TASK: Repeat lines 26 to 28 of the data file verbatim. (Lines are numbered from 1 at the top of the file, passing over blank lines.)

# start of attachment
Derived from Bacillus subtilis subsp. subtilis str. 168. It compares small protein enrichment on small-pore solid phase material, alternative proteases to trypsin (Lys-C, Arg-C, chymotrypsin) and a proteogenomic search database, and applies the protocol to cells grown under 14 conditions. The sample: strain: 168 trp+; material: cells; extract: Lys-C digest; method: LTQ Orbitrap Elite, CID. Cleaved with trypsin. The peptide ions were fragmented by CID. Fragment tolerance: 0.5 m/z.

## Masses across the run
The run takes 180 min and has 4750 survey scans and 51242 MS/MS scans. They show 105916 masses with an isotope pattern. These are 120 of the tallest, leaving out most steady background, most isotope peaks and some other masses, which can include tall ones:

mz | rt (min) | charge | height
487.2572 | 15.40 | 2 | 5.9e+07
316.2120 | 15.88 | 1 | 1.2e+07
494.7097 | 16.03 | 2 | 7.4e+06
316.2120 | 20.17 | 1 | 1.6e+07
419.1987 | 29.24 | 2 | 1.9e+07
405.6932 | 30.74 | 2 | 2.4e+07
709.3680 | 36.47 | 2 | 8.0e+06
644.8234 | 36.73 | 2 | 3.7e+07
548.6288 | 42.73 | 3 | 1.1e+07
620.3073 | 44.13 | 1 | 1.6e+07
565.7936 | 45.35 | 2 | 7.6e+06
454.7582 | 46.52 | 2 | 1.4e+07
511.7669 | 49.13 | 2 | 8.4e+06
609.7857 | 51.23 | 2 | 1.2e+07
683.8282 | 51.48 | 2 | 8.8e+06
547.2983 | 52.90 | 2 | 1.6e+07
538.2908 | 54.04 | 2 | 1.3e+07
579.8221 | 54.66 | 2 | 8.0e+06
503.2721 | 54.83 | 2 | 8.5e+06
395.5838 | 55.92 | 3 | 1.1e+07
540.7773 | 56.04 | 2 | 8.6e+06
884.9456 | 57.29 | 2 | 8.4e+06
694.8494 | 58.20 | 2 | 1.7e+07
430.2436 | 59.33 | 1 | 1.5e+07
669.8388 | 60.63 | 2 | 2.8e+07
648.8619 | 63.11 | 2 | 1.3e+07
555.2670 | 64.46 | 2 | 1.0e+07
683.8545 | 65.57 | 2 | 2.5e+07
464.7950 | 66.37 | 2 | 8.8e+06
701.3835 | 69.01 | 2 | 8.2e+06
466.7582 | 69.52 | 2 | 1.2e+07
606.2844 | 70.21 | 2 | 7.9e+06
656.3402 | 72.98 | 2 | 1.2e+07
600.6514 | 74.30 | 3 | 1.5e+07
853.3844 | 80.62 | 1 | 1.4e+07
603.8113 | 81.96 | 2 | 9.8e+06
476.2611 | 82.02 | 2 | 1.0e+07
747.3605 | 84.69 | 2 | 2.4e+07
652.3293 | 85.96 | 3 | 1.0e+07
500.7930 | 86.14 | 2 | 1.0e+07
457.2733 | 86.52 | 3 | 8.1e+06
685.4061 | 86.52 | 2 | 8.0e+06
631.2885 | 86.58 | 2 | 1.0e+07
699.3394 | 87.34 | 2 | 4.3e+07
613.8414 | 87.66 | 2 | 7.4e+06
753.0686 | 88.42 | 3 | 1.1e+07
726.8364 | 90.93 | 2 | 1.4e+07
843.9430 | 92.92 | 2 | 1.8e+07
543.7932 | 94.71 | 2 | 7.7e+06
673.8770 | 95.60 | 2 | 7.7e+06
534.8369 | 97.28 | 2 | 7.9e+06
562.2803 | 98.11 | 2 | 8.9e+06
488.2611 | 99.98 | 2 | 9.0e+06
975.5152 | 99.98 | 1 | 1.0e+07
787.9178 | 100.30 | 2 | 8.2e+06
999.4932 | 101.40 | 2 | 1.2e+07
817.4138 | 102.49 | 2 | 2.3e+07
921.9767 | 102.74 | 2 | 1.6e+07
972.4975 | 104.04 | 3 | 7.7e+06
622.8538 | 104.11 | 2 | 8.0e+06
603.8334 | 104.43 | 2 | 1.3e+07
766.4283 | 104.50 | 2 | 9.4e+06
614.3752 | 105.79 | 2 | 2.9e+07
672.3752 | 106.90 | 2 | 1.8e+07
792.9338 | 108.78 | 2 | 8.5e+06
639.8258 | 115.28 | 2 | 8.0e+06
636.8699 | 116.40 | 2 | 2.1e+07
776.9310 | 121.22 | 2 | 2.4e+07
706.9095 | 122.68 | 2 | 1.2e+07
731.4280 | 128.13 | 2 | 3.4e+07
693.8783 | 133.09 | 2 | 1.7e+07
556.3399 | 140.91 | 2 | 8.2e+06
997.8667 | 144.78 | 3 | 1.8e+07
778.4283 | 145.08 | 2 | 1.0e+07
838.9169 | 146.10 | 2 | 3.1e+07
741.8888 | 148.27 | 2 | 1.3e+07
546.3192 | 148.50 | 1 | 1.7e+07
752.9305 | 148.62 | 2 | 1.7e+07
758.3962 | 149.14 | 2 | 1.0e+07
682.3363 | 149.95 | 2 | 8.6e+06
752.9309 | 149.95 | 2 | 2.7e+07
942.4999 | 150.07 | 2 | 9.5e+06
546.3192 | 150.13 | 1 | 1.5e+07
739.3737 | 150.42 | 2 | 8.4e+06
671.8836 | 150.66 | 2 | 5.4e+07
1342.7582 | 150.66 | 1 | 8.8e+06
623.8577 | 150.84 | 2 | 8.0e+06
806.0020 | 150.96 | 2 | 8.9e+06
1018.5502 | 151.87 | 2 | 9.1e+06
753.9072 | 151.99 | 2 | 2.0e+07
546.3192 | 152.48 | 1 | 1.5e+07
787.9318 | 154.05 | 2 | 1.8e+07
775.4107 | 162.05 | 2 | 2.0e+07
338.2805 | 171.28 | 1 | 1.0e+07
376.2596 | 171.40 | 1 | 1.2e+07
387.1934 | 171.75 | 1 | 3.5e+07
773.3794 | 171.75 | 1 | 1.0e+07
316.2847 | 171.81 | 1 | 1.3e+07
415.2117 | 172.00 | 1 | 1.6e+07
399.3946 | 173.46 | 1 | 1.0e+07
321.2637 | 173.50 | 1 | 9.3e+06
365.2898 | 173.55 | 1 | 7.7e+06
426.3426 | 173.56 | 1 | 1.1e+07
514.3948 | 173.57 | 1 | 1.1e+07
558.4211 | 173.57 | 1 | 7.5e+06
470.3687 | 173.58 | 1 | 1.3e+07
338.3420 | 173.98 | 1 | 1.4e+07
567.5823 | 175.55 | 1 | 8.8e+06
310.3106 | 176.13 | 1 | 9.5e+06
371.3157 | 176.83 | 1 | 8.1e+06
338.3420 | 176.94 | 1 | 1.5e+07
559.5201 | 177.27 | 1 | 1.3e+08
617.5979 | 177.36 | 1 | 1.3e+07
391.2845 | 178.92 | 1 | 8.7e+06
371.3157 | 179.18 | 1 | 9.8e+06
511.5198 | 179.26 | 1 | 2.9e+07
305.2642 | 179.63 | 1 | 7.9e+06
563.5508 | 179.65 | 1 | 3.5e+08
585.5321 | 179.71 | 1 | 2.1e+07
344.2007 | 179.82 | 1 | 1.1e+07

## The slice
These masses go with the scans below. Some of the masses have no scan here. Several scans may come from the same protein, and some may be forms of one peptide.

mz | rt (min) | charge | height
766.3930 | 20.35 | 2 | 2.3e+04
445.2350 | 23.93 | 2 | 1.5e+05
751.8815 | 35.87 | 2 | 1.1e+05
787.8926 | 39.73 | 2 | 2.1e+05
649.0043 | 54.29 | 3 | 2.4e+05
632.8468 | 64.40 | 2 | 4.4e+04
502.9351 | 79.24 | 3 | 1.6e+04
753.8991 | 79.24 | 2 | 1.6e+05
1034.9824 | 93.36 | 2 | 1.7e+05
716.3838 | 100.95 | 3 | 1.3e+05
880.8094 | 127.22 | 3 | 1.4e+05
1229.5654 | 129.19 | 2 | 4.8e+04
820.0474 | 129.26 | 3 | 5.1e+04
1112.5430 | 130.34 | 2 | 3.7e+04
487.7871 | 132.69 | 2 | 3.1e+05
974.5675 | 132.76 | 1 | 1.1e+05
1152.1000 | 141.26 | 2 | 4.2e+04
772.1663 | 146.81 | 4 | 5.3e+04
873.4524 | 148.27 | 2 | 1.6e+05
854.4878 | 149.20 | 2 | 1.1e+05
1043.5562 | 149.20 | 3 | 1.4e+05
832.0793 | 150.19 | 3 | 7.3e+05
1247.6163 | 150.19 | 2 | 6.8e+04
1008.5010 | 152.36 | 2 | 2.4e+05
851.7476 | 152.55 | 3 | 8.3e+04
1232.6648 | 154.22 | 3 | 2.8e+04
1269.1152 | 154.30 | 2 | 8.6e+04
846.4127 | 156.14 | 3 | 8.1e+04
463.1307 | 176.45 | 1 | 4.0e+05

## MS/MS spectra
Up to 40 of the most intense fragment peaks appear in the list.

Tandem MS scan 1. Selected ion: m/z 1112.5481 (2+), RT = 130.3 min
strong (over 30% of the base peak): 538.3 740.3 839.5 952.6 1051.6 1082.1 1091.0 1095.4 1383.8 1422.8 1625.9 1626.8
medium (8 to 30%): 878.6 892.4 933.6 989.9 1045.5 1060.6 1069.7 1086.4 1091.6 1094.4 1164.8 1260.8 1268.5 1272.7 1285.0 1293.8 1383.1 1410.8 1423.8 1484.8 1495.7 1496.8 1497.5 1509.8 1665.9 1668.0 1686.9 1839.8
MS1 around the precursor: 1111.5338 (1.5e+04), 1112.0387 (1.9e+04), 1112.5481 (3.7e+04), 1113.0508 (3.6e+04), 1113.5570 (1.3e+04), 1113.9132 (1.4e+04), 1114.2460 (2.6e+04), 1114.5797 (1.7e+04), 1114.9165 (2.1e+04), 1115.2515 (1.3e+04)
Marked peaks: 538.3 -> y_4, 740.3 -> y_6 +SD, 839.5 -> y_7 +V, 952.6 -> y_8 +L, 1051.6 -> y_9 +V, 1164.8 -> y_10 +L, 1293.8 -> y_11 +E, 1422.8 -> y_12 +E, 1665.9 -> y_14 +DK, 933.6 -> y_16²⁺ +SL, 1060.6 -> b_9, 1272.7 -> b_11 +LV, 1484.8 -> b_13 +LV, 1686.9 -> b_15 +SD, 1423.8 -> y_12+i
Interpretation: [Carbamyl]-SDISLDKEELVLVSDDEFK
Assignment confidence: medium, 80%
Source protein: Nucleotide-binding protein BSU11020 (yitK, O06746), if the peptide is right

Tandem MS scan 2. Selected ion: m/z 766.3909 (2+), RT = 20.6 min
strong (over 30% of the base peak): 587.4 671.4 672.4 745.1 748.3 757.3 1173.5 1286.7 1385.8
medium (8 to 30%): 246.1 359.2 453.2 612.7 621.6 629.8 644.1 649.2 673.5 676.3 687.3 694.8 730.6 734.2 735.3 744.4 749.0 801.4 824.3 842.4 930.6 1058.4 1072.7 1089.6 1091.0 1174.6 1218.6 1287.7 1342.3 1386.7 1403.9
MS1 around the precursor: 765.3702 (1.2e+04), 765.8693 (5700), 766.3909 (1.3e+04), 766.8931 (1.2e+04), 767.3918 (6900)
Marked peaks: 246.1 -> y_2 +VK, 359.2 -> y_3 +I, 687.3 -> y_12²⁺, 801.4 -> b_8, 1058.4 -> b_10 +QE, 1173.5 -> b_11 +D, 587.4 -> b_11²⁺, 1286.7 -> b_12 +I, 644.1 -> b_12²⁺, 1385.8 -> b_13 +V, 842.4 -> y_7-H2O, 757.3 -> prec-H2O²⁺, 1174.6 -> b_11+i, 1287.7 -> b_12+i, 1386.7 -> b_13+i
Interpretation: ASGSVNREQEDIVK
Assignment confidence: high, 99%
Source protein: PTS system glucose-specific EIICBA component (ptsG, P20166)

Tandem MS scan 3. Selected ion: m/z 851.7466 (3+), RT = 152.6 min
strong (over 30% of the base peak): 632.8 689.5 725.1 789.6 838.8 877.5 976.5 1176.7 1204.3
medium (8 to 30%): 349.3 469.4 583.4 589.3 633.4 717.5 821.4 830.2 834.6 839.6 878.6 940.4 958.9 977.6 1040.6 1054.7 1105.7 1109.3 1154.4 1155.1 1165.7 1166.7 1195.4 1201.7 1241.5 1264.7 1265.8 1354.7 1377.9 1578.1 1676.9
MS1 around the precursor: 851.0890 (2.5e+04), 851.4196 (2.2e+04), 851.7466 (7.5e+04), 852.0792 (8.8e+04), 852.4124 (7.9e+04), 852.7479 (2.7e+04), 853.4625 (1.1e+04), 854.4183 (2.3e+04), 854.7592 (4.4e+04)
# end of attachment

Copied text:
884.9456 | 57.29 | 2 | 8.4e+06
694.8494 | 58.20 | 2 | 1.7e+07
430.2436 | 59.33 | 1 | 1.5e+07